IE8 roll-out will finally kill IE6

Summary:Microsoft has announced that from next week, it will begin deploying its Internet Explorer 8 browser to the majority of users via Automatic Update — and there was much rejoicing and a feeling of relief.

Microsoft has announced that from next week, it will begin deploying its Internet Explorer 8 browser to the majority of users via Automatic Update — and there was much rejoicing and a feeling of relief.

The installation of IE8 will be opt-in, with Microsoft releasing a Blocker Toolkit for enterprise administrators wishing to prevent this installation of the new browser. IE8 will hit Windows Server Update Services (WSUS) in July. Users running beta or release candidate version of IE8 should already see the browser in Automatic Updates.

Hallelujah!
In the blog post making the announcement, it was said that the focus for updating IE would initially be narrow and expand out, eventually getting to WSUS in July.

IE6: it's not dead yet, in fact it wants to go for a walk.
(Credit: Chris Duckett/ZDNet.com.au)

Over the next three months, expect to see the steady decline of IE6 accelerate to near total extinction. And as a web developer, I've looked forward to this day for a long, long time.

With IE6 now consigned to history, suddenly HTML, CSS and JavaScript development will get a heck of a lot easier. There will be enclaves of IE6 installations within enterprises, but they can look after themselves.

The rest of us can now drop one level of browser targeting and use our work hours on activities other than making a new site work in an eight-year-old browser that is the bane of our existence.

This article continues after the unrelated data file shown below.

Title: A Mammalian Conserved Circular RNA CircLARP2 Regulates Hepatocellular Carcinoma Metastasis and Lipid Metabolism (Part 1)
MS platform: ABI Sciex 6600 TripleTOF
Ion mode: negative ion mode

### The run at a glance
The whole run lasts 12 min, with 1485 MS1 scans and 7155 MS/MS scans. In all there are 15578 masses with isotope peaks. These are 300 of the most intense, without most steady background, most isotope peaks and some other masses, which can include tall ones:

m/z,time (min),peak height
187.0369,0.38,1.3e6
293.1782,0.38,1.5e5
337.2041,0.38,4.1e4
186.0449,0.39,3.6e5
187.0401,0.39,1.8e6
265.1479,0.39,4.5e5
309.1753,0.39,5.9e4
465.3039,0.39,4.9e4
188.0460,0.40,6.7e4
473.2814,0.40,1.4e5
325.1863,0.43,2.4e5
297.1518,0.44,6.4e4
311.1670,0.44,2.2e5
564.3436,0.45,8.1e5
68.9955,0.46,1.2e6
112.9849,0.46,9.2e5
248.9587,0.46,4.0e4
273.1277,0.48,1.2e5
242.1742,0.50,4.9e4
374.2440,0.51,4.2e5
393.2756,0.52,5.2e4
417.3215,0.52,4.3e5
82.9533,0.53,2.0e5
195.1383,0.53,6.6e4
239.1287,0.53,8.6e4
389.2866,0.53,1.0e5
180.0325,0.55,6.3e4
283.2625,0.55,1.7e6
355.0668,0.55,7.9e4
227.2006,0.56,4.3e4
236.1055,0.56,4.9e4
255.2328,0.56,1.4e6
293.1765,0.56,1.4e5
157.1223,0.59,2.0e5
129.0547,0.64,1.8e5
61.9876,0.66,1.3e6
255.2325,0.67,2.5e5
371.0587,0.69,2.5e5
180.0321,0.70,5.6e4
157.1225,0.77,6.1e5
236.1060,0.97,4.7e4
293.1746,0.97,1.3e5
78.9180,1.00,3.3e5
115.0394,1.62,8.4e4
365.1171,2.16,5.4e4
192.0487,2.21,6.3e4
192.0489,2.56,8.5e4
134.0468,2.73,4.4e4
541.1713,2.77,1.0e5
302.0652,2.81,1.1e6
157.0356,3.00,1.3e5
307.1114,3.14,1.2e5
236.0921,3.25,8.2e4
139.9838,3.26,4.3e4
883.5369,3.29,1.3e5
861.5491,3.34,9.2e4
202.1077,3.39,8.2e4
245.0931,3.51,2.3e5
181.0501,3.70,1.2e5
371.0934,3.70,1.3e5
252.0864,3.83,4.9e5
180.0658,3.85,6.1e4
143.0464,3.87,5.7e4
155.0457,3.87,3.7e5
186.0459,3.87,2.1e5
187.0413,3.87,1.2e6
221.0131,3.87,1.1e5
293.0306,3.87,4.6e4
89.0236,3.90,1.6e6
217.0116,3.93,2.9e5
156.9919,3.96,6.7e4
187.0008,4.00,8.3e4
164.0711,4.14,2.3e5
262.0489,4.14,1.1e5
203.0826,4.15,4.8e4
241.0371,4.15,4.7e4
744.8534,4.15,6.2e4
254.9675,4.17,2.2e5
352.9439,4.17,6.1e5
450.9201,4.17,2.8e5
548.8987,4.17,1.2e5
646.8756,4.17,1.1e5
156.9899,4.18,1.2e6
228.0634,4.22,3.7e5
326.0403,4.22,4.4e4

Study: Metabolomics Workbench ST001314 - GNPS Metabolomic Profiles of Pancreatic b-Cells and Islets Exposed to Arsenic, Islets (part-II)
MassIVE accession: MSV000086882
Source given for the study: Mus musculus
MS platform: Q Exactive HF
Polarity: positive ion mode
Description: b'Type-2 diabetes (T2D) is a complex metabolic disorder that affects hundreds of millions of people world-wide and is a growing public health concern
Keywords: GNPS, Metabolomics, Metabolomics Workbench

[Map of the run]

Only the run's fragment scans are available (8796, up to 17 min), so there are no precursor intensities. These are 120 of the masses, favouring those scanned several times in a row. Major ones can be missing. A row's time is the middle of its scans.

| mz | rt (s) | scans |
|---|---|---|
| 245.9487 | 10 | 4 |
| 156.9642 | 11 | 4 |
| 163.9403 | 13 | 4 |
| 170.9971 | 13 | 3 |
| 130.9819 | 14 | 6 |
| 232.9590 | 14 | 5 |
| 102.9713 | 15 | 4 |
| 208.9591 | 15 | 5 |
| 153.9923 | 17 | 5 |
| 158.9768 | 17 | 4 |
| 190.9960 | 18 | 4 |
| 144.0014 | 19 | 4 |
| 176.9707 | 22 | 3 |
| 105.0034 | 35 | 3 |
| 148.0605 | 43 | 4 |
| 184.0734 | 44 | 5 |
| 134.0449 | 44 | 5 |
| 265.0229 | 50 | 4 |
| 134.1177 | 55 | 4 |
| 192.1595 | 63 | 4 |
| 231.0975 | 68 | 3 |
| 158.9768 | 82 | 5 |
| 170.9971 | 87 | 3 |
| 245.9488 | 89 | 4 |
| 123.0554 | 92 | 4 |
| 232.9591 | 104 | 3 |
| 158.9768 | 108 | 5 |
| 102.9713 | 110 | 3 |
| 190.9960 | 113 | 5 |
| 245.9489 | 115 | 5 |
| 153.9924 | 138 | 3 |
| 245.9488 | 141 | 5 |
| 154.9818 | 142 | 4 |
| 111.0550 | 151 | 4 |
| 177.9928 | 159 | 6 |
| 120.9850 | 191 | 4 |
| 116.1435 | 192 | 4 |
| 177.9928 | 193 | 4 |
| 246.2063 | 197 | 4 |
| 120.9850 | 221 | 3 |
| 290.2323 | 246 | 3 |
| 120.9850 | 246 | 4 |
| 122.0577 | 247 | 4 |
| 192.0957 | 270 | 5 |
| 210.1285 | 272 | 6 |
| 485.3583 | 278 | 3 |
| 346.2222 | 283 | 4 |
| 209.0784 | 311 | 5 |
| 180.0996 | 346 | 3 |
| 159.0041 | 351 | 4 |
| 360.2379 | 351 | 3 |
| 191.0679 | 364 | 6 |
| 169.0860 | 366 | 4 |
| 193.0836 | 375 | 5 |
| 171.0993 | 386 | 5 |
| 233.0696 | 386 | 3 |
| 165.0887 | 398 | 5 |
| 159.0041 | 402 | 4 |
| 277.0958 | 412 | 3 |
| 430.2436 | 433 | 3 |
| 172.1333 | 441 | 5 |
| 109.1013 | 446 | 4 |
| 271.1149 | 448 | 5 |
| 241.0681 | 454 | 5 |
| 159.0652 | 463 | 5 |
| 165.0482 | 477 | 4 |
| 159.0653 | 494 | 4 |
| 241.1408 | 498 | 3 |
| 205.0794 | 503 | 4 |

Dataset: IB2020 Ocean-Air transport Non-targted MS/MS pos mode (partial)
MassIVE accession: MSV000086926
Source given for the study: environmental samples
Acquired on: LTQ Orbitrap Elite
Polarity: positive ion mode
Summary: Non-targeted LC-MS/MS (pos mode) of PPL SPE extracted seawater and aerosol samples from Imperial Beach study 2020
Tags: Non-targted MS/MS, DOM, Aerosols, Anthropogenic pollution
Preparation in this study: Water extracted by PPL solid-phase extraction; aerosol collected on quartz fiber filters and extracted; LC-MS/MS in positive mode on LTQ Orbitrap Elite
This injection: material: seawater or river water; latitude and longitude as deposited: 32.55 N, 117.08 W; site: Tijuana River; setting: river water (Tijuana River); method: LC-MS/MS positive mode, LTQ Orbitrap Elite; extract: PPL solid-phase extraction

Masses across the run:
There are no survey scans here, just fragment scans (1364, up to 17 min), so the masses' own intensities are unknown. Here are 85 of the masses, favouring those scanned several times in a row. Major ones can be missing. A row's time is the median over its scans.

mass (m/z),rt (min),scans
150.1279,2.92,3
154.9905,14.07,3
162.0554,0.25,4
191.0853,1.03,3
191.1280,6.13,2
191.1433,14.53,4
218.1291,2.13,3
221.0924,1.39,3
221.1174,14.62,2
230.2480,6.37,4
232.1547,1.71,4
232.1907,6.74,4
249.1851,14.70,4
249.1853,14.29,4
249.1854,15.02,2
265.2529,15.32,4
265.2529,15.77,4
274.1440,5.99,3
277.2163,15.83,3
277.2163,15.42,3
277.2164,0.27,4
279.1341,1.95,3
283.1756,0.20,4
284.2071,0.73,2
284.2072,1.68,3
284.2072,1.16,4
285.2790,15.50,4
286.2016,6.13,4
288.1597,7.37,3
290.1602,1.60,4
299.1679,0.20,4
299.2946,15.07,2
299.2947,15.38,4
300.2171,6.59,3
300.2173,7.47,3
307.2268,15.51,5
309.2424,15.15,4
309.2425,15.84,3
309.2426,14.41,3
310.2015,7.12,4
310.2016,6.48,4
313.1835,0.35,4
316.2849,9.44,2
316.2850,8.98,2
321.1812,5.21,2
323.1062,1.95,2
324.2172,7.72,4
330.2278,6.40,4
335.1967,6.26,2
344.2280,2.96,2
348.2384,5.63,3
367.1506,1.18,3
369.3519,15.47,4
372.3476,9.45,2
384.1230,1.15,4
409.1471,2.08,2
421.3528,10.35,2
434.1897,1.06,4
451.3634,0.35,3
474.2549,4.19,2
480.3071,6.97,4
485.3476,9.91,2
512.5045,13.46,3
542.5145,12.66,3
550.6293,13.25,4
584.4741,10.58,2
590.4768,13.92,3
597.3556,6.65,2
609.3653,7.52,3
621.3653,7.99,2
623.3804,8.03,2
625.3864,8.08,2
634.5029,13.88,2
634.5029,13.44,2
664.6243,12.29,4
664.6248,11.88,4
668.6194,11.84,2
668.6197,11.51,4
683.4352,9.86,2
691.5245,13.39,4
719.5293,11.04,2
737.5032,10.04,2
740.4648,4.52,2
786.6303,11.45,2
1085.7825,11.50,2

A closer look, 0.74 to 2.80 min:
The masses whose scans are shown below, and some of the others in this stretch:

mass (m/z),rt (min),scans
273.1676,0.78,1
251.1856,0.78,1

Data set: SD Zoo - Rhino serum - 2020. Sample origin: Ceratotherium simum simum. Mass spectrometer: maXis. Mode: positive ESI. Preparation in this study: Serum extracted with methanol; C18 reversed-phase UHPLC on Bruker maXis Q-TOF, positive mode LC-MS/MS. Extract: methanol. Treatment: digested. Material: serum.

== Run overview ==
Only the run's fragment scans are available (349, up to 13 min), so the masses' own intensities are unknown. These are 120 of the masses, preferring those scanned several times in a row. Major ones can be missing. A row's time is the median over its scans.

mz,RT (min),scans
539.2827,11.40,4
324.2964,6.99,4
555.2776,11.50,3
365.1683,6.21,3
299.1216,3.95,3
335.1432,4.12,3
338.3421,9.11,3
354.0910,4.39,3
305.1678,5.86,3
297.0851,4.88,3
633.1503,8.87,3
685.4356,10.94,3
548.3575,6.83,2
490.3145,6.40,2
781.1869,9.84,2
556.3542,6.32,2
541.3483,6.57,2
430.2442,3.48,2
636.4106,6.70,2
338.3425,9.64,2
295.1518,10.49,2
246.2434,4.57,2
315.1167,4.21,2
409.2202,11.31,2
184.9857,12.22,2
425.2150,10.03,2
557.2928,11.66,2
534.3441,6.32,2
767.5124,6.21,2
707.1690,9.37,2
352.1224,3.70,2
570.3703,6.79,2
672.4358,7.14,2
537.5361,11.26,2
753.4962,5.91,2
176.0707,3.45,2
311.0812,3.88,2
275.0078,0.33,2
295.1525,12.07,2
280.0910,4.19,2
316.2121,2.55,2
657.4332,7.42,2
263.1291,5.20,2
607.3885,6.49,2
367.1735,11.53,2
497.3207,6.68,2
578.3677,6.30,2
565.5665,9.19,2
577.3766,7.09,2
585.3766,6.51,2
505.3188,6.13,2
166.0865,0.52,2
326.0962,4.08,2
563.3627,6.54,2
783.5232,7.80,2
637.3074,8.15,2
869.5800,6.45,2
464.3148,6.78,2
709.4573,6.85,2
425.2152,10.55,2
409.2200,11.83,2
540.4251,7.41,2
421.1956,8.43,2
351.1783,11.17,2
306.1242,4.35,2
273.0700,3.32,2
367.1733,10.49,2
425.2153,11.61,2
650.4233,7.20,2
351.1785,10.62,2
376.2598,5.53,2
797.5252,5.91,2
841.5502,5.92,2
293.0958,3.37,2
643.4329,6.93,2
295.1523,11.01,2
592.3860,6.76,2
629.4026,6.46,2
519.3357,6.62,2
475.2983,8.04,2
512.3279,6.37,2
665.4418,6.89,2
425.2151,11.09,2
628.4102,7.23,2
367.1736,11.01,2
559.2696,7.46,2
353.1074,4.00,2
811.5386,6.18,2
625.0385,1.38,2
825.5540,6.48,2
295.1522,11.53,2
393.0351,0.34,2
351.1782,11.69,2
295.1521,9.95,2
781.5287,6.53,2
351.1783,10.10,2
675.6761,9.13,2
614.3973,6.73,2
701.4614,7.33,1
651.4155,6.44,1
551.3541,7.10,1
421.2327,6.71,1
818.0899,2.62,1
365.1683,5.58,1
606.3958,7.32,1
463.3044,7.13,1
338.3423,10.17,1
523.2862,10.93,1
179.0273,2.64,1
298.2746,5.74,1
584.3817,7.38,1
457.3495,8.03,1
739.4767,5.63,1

The long tail of IE
This is the part where I inject real statistics to undermine the joyous glee of the death of IE6.

Unfortunately, Internet Explorer versions have a bad habit of hanging around for far too long than they ought to. Take the graph below which shows the percentage of IE class browsers on ZDNet.comm.au since February 2006:

IE browsers: a very long tail indeed.
(Credit: Chris Duckett/ZDNet.com.au)

So far it appears that whenever Microsoft releases a new browser, all it does is dilute the pool of Internet Explorers by another version. For an example of how updating a browser should appear like, here is the graph over much the same time period for the Firefox class of browsers:

Firefox browsers: out with the old and in with the new.
(Credit: Chris Duckett/ZDNet.com.au)

Straight away it's clear to see Firefox versions 2 and 3 replacing their predecessors over a comparatively better period of time than Internet Explorer does.

I sincerely wish that this time around, Microsoft would properly remove one of the thorns that has been in the web's and web developers' side for years. History is not on my side, but there is no better time to make IE6 a part of it.

Topics: Software Development, Browser

About

Chris started his journalistic adventure in 2006 as the Editor of Builder AU after originally joining CBS as a programmer. After a Canadian sojourn, he returned in 2011 as the Editor of TechRepublic Australia, and is now the Australian Editor of ZDNet.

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